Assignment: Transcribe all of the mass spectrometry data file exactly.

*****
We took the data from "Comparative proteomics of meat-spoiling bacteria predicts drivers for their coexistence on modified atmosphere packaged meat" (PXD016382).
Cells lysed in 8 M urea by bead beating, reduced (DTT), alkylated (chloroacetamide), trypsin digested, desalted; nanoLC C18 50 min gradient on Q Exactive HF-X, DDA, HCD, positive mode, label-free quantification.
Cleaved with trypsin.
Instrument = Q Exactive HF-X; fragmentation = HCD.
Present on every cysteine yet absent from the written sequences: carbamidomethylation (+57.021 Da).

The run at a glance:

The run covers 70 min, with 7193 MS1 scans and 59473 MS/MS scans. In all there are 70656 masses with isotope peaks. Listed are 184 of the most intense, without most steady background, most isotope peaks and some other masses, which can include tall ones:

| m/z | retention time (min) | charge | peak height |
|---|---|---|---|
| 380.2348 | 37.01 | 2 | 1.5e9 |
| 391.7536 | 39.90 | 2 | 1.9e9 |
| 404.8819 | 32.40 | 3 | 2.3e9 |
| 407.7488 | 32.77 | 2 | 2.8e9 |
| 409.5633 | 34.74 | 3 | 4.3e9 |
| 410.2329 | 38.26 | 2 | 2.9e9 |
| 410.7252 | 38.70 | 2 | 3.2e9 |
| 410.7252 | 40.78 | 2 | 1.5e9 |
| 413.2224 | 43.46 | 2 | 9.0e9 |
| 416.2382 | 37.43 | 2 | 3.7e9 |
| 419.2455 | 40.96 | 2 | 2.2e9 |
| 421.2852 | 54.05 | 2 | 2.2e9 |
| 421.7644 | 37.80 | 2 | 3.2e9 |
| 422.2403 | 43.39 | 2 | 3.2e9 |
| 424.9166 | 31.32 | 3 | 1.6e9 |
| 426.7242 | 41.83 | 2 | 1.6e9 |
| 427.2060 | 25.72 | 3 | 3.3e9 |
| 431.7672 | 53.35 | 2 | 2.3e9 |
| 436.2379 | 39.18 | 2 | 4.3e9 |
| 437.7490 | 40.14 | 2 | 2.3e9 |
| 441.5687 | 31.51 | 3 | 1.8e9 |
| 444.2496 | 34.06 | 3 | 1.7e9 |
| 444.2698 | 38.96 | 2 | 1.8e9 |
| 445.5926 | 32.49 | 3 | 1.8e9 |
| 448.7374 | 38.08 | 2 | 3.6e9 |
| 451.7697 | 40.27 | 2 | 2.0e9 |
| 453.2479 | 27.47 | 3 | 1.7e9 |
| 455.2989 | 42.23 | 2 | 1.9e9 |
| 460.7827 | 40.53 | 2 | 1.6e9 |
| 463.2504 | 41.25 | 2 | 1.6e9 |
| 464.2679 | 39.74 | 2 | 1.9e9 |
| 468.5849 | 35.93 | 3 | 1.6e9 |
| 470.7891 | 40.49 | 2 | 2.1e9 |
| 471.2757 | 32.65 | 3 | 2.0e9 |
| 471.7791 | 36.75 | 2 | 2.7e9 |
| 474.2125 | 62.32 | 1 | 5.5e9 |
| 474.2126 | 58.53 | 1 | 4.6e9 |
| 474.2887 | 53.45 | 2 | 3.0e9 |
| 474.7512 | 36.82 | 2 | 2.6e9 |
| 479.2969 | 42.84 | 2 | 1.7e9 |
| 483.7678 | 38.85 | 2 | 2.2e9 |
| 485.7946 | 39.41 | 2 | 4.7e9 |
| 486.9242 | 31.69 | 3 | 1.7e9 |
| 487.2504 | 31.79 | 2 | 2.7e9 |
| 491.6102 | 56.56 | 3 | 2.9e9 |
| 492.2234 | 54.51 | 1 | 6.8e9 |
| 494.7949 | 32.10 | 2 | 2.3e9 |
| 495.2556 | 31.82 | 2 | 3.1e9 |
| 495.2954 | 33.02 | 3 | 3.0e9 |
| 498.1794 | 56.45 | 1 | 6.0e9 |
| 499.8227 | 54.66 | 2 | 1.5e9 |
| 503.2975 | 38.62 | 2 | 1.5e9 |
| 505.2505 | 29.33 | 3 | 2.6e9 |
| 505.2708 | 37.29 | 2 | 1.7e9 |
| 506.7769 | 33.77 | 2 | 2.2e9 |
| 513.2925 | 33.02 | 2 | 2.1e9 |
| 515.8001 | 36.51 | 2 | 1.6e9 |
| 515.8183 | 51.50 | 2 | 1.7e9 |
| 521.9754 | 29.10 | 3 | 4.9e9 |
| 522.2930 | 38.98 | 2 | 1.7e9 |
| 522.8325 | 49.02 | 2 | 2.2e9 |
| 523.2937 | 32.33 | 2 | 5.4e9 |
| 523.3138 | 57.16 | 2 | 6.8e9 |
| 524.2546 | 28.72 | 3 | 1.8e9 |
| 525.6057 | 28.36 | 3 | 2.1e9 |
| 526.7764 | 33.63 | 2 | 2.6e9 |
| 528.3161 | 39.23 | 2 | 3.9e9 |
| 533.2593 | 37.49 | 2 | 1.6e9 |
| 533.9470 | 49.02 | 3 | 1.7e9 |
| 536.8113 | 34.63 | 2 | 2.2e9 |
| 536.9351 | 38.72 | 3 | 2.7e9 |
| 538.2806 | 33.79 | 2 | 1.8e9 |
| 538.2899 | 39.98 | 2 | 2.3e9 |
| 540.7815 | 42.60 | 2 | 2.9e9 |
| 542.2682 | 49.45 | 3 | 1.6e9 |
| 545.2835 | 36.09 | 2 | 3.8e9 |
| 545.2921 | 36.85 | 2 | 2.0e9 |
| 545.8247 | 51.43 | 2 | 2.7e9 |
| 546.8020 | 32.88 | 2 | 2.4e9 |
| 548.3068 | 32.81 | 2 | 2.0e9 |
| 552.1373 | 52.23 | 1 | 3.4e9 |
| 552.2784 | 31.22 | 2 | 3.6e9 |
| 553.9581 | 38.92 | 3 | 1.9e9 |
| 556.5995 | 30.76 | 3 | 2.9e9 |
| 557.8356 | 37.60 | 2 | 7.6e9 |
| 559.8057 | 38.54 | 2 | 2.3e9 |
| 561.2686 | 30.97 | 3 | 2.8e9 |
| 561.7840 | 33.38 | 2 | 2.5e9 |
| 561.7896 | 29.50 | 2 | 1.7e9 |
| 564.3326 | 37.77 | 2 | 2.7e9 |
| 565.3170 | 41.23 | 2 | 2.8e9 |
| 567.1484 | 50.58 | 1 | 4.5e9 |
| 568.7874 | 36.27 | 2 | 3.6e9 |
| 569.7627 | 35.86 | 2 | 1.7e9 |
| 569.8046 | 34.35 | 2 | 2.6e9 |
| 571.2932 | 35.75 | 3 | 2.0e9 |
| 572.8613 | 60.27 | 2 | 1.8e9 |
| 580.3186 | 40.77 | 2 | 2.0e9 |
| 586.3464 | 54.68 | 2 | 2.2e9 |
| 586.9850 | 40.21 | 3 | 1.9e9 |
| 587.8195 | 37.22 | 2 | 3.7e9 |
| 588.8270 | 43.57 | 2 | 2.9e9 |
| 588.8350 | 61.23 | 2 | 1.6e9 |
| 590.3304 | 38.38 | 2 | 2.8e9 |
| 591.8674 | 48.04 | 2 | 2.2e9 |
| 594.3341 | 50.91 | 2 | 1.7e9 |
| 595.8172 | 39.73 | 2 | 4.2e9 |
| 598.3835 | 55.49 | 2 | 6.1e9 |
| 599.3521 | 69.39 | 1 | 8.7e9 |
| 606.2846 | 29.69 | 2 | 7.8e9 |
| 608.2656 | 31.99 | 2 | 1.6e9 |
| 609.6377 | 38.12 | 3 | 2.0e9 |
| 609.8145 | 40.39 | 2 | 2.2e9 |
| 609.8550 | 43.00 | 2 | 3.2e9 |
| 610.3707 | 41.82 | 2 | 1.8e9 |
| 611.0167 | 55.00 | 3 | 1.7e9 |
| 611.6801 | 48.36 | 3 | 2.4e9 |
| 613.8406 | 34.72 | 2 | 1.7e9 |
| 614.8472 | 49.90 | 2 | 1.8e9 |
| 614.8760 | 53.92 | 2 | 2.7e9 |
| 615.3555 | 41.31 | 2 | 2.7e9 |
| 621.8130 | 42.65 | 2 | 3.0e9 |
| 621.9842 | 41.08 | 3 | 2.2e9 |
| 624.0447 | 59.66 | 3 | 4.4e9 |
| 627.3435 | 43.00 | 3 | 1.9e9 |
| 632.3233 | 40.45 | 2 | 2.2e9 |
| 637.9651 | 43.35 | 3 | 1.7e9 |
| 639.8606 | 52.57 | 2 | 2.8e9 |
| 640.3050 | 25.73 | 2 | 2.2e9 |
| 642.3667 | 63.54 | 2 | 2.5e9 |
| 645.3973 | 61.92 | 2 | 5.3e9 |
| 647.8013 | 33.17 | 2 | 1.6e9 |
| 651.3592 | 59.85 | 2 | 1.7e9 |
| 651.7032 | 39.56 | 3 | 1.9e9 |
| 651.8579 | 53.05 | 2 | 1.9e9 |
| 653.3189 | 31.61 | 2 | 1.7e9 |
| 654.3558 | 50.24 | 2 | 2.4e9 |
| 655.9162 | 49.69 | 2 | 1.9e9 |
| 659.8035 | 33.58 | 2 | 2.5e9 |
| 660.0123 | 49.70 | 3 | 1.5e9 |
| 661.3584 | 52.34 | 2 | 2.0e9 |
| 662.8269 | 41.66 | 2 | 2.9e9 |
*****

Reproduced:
We took the data from "Comparative proteomics of meat-spoiling bacteria predicts drivers for their coexistence on modified atmosphere packaged meat" (PXD016382).
Cells lysed in 8 M urea by bead beating, reduced (DTT), alkylated (chloroacetamide), trypsin digested, desalted; nanoLC C18 50 min gradient on Q Exactive HF-X, DDA, HCD, positive mode, label-free quantification.
Cleaved with trypsin.
Instrument = Q Exactive HF-X; fragmentation = HCD.
Present on every cysteine yet absent from the written sequences: carbamidomethylation (+57.021 Da).

The run at a glance:

The run covers 70 min, with 7193 MS1 scans and 59473 MS/MS scans. In all there are 70656 masses with isotope peaks. Listed are 184 of the most intense, without most steady background, most isotope peaks and some other masses, which can include tall ones:

| m/z | retention time (min) | charge | peak height |
|---|---|---|---|
| 380.2348 | 37.01 | 2 | 1.5e9 |
| 391.7536 | 39.90 | 2 | 1.9e9 |
| 404.8819 | 32.40 | 3 | 2.3e9 |
| 407.7488 | 32.77 | 2 | 2.8e9 |
| 409.5633 | 34.74 | 3 | 4.3e9 |
| 410.2329 | 38.26 | 2 | 2.9e9 |
| 410.7252 | 38.70 | 2 | 3.2e9 |
| 410.7252 | 40.78 | 2 | 1.5e9 |
| 413.2224 | 43.46 | 2 | 9.0e9 |
| 416.2382 | 37.43 | 2 | 3.7e9 |
| 419.2455 | 40.96 | 2 | 2.2e9 |
| 421.2852 | 54.05 | 2 | 2.2e9 |
| 421.7644 | 37.80 | 2 | 3.2e9 |
| 422.2403 | 43.39 | 2 | 3.2e9 |
| 424.9166 | 31.32 | 3 | 1.6e9 |
| 426.7242 | 41.83 | 2 | 1.6e9 |
| 427.2060 | 25.72 | 3 | 3.3e9 |
| 431.7672 | 53.35 | 2 | 2.3e9 |
| 436.2379 | 39.18 | 2 | 4.3e9 |
| 437.7490 | 40.14 | 2 | 2.3e9 |
| 441.5687 | 31.51 | 3 | 1.8e9 |
| 444.2496 | 34.06 | 3 | 1.7e9 |
| 444.2698 | 38.96 | 2 | 1.8e9 |
| 445.5926 | 32.49 | 3 | 1.8e9 |
| 448.7374 | 38.08 | 2 | 3.6e9 |
| 451.7697 | 40.27 | 2 | 2.0e9 |
| 453.2479 | 27.47 | 3 | 1.7e9 |
| 455.2989 | 42.23 | 2 | 1.9e9 |
| 460.7827 | 40.53 | 2 | 1.6e9 |
| 463.2504 | 41.25 | 2 | 1.6e9 |
| 464.2679 | 39.74 | 2 | 1.9e9 |
| 468.5849 | 35.93 | 3 | 1.6e9 |
| 470.7891 | 40.49 | 2 | 2.1e9 |
| 471.2757 | 32.65 | 3 | 2.0e9 |
| 471.7791 | 36.75 | 2 | 2.7e9 |
| 474.2125 | 62.32 | 1 | 5.5e9 |
| 474.2126 | 58.53 | 1 | 4.6e9 |
| 474.2887 | 53.45 | 2 | 3.0e9 |
| 474.7512 | 36.82 | 2 | 2.6e9 |
| 479.2969 | 42.84 | 2 | 1.7e9 |
| 483.7678 | 38.85 | 2 | 2.2e9 |
| 485.7946 | 39.41 | 2 | 4.7e9 |
| 486.9242 | 31.69 | 3 | 1.7e9 |
| 487.2504 | 31.79 | 2 | 2.7e9 |
| 491.6102 | 56.56 | 3 | 2.9e9 |
| 492.2234 | 54.51 | 1 | 6.8e9 |
| 494.7949 | 32.10 | 2 | 2.3e9 |
| 495.2556 | 31.82 | 2 | 3.1e9 |
| 495.2954 | 33.02 | 3 | 3.0e9 |
| 498.1794 | 56.45 | 1 | 6.0e9 |
| 499.8227 | 54.66 | 2 | 1.5e9 |
| 503.2975 | 38.62 | 2 | 1.5e9 |
| 505.2505 | 29.33 | 3 | 2.6e9 |
| 505.2708 | 37.29 | 2 | 1.7e9 |
| 506.7769 | 33.77 | 2 | 2.2e9 |
| 513.2925 | 33.02 | 2 | 2.1e9 |
| 515.8001 | 36.51 | 2 | 1.6e9 |
| 515.8183 | 51.50 | 2 | 1.7e9 |
| 521.9754 | 29.10 | 3 | 4.9e9 |
| 522.2930 | 38.98 | 2 | 1.7e9 |
| 522.8325 | 49.02 | 2 | 2.2e9 |
| 523.2937 | 32.33 | 2 | 5.4e9 |
| 523.3138 | 57.16 | 2 | 6.8e9 |
| 524.2546 | 28.72 | 3 | 1.8e9 |
| 525.6057 | 28.36 | 3 | 2.1e9 |
| 526.7764 | 33.63 | 2 | 2.6e9 |
| 528.3161 | 39.23 | 2 | 3.9e9 |
| 533.2593 | 37.49 | 2 | 1.6e9 |
| 533.9470 | 49.02 | 3 | 1.7e9 |
| 536.8113 | 34.63 | 2 | 2.2e9 |
| 536.9351 | 38.72 | 3 | 2.7e9 |
| 538.2806 | 33.79 | 2 | 1.8e9 |
| 538.2899 | 39.98 | 2 | 2.3e9 |
| 540.7815 | 42.60 | 2 | 2.9e9 |
| 542.2682 | 49.45 | 3 | 1.6e9 |
| 545.2835 | 36.09 | 2 | 3.8e9 |
| 545.2921 | 36.85 | 2 | 2.0e9 |
| 545.8247 | 51.43 | 2 | 2.7e9 |
| 546.8020 | 32.88 | 2 | 2.4e9 |
| 548.3068 | 32.81 | 2 | 2.0e9 |
| 552.1373 | 52.23 | 1 | 3.4e9 |
| 552.2784 | 31.22 | 2 | 3.6e9 |
| 553.9581 | 38.92 | 3 | 1.9e9 |
| 556.5995 | 30.76 | 3 | 2.9e9 |
| 557.8356 | 37.60 | 2 | 7.6e9 |
| 559.8057 | 38.54 | 2 | 2.3e9 |
| 561.2686 | 30.97 | 3 | 2.8e9 |
| 561.7840 | 33.38 | 2 | 2.5e9 |
| 561.7896 | 29.50 | 2 | 1.7e9 |
| 564.3326 | 37.77 | 2 | 2.7e9 |
| 565.3170 | 41.23 | 2 | 2.8e9 |
| 567.1484 | 50.58 | 1 | 4.5e9 |
| 568.7874 | 36.27 | 2 | 3.6e9 |
| 569.7627 | 35.86 | 2 | 1.7e9 |
| 569.8046 | 34.35 | 2 | 2.6e9 |
| 571.2932 | 35.75 | 3 | 2.0e9 |
| 572.8613 | 60.27 | 2 | 1.8e9 |
| 580.3186 | 40.77 | 2 | 2.0e9 |
| 586.3464 | 54.68 | 2 | 2.2e9 |
| 586.9850 | 40.21 | 3 | 1.9e9 |
| 587.8195 | 37.22 | 2 | 3.7e9 |
| 588.8270 | 43.57 | 2 | 2.9e9 |
| 588.8350 | 61.23 | 2 | 1.6e9 |
| 590.3304 | 38.38 | 2 | 2.8e9 |
| 591.8674 | 48.04 | 2 | 2.2e9 |
| 594.3341 | 50.91 | 2 | 1.7e9 |
| 595.8172 | 39.73 | 2 | 4.2e9 |
| 598.3835 | 55.49 | 2 | 6.1e9 |
| 599.3521 | 69.39 | 1 | 8.7e9 |
| 606.2846 | 29.69 | 2 | 7.8e9 |
| 608.2656 | 31.99 | 2 | 1.6e9 |
| 609.6377 | 38.12 | 3 | 2.0e9 |
| 609.8145 | 40.39 | 2 | 2.2e9 |
| 609.8550 | 43.00 | 2 | 3.2e9 |
| 610.3707 | 41.82 | 2 | 1.8e9 |
| 611.0167 | 55.00 | 3 | 1.7e9 |
| 611.6801 | 48.36 | 3 | 2.4e9 |
| 613.8406 | 34.72 | 2 | 1.7e9 |
| 614.8472 | 49.90 | 2 | 1.8e9 |
| 614.8760 | 53.92 | 2 | 2.7e9 |
| 615.3555 | 41.31 | 2 | 2.7e9 |
| 621.8130 | 42.65 | 2 | 3.0e9 |
| 621.9842 | 41.08 | 3 | 2.2e9 |
| 624.0447 | 59.66 | 3 | 4.4e9 |
| 627.3435 | 43.00 | 3 | 1.9e9 |
| 632.3233 | 40.45 | 2 | 2.2e9 |
| 637.9651 | 43.35 | 3 | 1.7e9 |
| 639.8606 | 52.57 | 2 | 2.8e9 |
| 640.3050 | 25.73 | 2 | 2.2e9 |
| 642.3667 | 63.54 | 2 | 2.5e9 |
| 645.3973 | 61.92 | 2 | 5.3e9 |
| 647.8013 | 33.17 | 2 | 1.6e9 |
| 651.3592 | 59.85 | 2 | 1.7e9 |
| 651.7032 | 39.56 | 3 | 1.9e9 |
| 651.8579 | 53.05 | 2 | 1.9e9 |
| 653.3189 | 31.61 | 2 | 1.7e9 |
| 654.3558 | 50.24 | 2 | 2.4e9 |
| 655.9162 | 49.69 | 2 | 1.9e9 |
| 659.8035 | 33.58 | 2 | 2.5e9 |
| 660.0123 | 49.70 | 3 | 1.5e9 |
| 661.3584 | 52.34 | 2 | 2.0e9 |
| 662.8269 | 41.66 | 2 | 2.9e9 |